a chosen and precious cornerstone,
and the one who trusts in him
will never be put to shame.”
7 Now to you who believe, this stone is precious. But to those who do not believe,
“The stone the builders rejected
has become the cornerstone,”
“A stone that causes people to stumble
and a rock that makes them fall.”
They stumble because they disobey the message—which is also what they were destined for.
9 But you are a chosen people, a royal priesthood, a holy nation, God’s special possession, that you may declare the praises of him who called you out of darkness into his wonderful light. 10 Once you were not a people, but now you are the people of God; once you had not received mercy, but now you have received mercy.
I’m not sure the questions really fit the text it’s supposed to be covering. The majority of the text is referring to Jesus. Key points in this passage include:
v. 6: The person who trusts in Jesus will never be ashamed
v. 8: If you don’t believe in Jesus and disobey His command to have faith in Him, then it will cause you to stumble.
vv. 9-10: The people of God who receive Him by faith (i.e., trusts in Him alone) who have received mercy and do not receive the due punishment owed to those who have sinned (everyone according to Rom. 3:23 and deserving of death according to Rom. 6:23).
1 Peter 3:8–17.
How can we “be ready always to give an answer” to those who ask us about our faith? Your family might enjoy role-playing situations in which someone approaches them with a question about the gospel.
Verses 15 and 16 are my life verses. Before you can do proper Christian “apologetics” (Greek: “answer”), you must “set apart Christ as Lord. I invite Latter-day Saints to study out their faith and determine the truth. If the LDS Church is true, the proof will be in the pudding. If it is not true, then there is hell (literally) to pay.
1 Peter 3:18–20; 4:6.
What can your family do to feel connected to your ancestors? Perhaps you could celebrate deceased ancestors’ birthdays by preparing their favorite meals, looking at pictures, or telling stories from their lives. If possible, you could also plan to receive ordinances for your ancestors in the temple (for help, visit FamilySearch.org).
Unfortunately, the LDS Church takes verses like these to creat a doctrine that supposedly makes them “saviors on Mt. Zion.” Yet Alma 34:32ff teaches opposite. What does a Latter-day Saint do with this passage. It says:
32 For behold, this alife is the time for men to bprepare to meet God; yea, behold the day of cthis life is the day for men to perform their dlabors.
33 And now, as I said unto you before, as ye have had so many awitnesses, therefore, I beseech of you that ye do not bprocrastinate the day of your crepentance until the end; for after this day of life, which is given us to prepare for eternity, behold, if we do not improve our time while in this life, then cometh the dnight of edarkness wherein there can be no labor performed.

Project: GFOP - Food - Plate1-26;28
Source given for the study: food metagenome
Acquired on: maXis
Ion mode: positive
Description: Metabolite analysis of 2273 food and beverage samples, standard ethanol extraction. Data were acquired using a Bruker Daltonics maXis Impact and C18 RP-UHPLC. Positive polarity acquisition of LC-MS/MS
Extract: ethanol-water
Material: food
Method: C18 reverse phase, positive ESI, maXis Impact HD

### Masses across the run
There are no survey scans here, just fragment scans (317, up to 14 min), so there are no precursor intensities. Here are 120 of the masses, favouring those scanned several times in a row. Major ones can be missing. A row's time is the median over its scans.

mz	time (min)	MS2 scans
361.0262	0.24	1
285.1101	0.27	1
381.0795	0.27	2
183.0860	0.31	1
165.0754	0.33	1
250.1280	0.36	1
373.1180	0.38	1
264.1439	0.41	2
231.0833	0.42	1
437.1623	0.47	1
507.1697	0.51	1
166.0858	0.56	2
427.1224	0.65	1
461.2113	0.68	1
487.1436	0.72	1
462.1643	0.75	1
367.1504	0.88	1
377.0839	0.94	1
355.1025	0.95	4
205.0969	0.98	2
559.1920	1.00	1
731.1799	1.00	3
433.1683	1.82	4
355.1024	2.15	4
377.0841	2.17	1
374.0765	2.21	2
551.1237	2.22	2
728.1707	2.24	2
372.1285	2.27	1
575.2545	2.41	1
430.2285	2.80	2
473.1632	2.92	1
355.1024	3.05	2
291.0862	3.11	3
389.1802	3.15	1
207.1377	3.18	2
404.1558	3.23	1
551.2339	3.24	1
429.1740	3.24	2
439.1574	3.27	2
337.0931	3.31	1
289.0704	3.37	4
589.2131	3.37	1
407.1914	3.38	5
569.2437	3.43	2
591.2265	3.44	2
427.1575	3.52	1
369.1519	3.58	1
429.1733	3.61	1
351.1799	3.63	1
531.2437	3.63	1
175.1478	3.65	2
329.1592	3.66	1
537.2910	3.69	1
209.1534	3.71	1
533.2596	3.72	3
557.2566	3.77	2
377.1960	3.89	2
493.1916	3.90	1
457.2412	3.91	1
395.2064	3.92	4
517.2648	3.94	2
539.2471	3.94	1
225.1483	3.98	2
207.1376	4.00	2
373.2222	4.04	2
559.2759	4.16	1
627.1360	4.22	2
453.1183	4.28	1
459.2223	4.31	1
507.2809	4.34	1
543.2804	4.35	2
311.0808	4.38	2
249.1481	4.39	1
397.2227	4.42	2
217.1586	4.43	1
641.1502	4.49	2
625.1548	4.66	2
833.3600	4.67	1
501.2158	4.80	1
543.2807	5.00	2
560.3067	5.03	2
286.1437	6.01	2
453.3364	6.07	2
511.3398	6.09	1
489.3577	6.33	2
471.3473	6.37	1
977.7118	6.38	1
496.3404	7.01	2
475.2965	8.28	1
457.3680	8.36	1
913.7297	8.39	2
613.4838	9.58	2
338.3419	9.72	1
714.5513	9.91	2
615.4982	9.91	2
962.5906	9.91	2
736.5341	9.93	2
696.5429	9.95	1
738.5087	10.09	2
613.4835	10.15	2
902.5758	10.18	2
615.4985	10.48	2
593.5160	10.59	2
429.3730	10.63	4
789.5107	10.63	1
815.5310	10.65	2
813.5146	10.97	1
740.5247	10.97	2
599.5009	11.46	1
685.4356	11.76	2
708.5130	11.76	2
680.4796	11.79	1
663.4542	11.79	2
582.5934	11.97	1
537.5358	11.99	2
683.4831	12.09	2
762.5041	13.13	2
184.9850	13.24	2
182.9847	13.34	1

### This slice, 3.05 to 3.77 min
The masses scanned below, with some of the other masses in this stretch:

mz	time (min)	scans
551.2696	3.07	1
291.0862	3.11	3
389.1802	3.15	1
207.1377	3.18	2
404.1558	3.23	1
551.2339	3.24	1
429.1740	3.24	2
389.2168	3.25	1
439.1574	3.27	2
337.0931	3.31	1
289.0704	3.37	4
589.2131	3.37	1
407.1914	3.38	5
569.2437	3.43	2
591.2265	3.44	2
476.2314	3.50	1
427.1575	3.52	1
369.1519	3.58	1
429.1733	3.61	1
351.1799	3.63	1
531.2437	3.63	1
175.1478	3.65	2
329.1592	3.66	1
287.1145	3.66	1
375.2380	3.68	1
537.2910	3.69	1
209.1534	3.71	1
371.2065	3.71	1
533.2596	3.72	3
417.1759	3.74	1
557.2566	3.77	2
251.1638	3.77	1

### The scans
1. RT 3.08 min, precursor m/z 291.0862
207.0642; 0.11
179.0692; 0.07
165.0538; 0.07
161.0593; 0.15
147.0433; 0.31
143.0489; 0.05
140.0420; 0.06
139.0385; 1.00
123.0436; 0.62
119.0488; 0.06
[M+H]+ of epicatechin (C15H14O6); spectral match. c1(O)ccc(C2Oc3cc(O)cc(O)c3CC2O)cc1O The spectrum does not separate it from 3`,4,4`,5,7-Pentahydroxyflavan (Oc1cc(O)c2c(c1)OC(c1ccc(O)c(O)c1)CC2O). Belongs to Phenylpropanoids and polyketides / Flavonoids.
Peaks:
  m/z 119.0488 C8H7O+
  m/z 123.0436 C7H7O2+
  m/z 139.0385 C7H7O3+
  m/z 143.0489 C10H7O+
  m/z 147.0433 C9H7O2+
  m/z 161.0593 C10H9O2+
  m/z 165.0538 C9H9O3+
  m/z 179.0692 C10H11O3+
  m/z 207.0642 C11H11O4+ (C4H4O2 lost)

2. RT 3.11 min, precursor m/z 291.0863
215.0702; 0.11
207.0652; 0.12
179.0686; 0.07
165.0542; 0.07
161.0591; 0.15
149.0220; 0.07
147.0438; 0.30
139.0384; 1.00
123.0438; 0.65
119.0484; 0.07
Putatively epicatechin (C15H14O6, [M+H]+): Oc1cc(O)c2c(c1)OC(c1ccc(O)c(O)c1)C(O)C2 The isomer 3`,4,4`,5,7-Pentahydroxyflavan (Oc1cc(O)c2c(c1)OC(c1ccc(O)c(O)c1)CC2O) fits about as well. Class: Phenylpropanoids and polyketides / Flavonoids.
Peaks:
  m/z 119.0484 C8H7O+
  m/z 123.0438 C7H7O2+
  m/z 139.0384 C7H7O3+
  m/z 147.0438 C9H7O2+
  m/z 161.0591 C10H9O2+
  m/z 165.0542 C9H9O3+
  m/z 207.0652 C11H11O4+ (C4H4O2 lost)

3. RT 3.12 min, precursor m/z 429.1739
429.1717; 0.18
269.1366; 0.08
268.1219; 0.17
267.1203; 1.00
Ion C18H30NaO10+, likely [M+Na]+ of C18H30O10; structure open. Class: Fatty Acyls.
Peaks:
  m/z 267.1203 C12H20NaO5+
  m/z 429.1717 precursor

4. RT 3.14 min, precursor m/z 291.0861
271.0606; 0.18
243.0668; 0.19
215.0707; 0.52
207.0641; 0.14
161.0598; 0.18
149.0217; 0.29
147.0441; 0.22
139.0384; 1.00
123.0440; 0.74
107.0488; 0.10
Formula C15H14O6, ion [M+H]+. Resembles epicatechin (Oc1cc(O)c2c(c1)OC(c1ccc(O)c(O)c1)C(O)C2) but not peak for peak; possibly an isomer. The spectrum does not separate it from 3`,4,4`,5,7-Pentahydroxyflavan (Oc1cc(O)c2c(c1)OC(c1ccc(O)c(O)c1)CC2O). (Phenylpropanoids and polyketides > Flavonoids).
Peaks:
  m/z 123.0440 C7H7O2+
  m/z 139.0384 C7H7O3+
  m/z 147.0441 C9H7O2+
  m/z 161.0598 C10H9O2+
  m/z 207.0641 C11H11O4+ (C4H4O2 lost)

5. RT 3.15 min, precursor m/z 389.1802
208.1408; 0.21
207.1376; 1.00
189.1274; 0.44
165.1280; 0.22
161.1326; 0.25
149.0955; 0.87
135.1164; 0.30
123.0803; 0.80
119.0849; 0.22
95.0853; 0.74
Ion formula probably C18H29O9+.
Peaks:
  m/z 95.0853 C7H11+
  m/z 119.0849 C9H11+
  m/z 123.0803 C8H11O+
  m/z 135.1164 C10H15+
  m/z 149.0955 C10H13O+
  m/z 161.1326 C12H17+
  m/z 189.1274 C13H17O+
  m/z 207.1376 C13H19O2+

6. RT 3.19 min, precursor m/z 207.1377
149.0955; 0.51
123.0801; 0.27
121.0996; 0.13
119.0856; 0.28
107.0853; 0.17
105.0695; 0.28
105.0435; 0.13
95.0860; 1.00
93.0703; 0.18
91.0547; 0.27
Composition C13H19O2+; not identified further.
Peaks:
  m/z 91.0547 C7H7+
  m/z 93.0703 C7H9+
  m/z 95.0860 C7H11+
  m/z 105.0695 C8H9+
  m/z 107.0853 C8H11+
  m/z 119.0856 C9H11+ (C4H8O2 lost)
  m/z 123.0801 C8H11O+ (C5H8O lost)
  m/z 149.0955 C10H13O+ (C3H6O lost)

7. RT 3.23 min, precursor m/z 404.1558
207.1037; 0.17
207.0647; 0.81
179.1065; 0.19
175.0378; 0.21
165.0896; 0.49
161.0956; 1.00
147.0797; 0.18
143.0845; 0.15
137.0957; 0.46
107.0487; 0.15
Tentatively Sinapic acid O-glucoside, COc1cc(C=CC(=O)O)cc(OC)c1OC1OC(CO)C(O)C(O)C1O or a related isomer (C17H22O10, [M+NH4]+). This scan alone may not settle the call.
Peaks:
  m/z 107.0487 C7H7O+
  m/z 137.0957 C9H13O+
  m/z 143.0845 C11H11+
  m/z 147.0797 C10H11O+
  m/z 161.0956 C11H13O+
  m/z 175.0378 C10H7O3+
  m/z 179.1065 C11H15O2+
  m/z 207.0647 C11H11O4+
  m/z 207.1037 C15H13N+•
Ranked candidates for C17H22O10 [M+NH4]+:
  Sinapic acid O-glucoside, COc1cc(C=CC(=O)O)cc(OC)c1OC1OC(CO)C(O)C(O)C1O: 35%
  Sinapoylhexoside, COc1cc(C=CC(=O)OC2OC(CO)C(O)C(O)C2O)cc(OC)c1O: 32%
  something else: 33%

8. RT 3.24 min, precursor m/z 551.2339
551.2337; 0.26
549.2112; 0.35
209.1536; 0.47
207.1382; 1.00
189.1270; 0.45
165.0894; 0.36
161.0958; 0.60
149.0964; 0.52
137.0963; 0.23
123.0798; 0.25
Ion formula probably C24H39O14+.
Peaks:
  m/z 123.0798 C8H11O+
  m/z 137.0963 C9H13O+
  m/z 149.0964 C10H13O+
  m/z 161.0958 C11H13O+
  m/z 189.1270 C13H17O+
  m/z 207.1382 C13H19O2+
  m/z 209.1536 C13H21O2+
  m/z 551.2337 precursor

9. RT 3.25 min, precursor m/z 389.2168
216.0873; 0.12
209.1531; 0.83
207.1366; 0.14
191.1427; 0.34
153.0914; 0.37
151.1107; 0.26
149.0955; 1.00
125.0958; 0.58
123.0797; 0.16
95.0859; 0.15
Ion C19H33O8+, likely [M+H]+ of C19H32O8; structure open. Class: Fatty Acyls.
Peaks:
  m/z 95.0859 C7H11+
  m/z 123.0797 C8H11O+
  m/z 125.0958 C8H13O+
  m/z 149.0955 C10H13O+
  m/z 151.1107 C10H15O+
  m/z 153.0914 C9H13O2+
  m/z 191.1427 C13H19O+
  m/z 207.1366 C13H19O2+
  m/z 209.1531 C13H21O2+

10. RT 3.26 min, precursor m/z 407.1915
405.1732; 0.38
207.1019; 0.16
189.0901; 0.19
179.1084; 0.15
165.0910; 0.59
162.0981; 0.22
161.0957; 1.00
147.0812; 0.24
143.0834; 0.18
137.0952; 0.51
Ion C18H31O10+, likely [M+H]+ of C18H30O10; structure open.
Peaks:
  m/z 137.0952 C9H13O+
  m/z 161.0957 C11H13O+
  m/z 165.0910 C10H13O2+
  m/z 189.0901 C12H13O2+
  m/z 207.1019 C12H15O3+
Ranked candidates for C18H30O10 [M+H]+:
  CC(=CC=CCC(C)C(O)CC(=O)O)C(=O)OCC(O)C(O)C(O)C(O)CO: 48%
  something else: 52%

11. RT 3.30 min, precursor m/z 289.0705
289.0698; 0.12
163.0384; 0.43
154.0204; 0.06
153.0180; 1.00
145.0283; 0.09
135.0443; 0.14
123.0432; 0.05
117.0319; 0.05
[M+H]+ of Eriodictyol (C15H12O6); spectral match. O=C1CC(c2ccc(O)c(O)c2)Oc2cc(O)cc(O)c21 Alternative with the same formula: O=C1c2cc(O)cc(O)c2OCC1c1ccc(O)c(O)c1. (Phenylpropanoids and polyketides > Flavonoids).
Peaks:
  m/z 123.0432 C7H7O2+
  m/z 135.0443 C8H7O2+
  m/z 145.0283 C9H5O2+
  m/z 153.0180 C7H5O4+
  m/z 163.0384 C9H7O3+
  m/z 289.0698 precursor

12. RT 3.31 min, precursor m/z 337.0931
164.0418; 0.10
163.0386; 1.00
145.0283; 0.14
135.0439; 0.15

34 Ye cannot say, when ye are brought to that awful acrisis, that I will repent, that I will return to my God. Nay, ye cannot say this; for that same spirit which doth bpossess your bodies at the time that ye go out of this life, that same spirit will have power to possess your body in that eternal world.
35 For behold, if ye have procrastinated the day of your repentance even until death, behold, ye have become asubjected to the spirit of the devil, and he doth bseal you his; therefore, the Spirit of the Lord hath withdrawn from you, and hath no place in you, and the devil hath all power over you; and this is the final state of the wicked.
Check out this article that discusses this passage: Is it possible to choose salvation after death?
2 Peter 1:16–21.
In these verses, Peter reminded the Saints of his experience on the Mount of Transfiguration (see also Matthew 17:1–9). What do we learn from these verses about the teachings of prophets? (see also Doctrine and Covenants 1:38). What gives us confidence to follow our living prophet today?
As the writers have done so often throughout both the Old and New Testament series, they point to passages about apostles and prophets and correlate their “living” leaders to them. The context does not allow for this. It’s using the LDS presupposition to say something the original author was not saying.
Once more, this is not a “Bible study.” It is an indoctrination, with picking and choosing verses out of context (we call them “prooftexts”) to teach LDS, not biblical, doctrine. The idea of doing work on behalf of the dead or becoming divine in the next life is simply not true. A faithful member reading this series will have these false beliefs reinforced, with no critical analysis that maybe, just maybe, these teachings are wrong.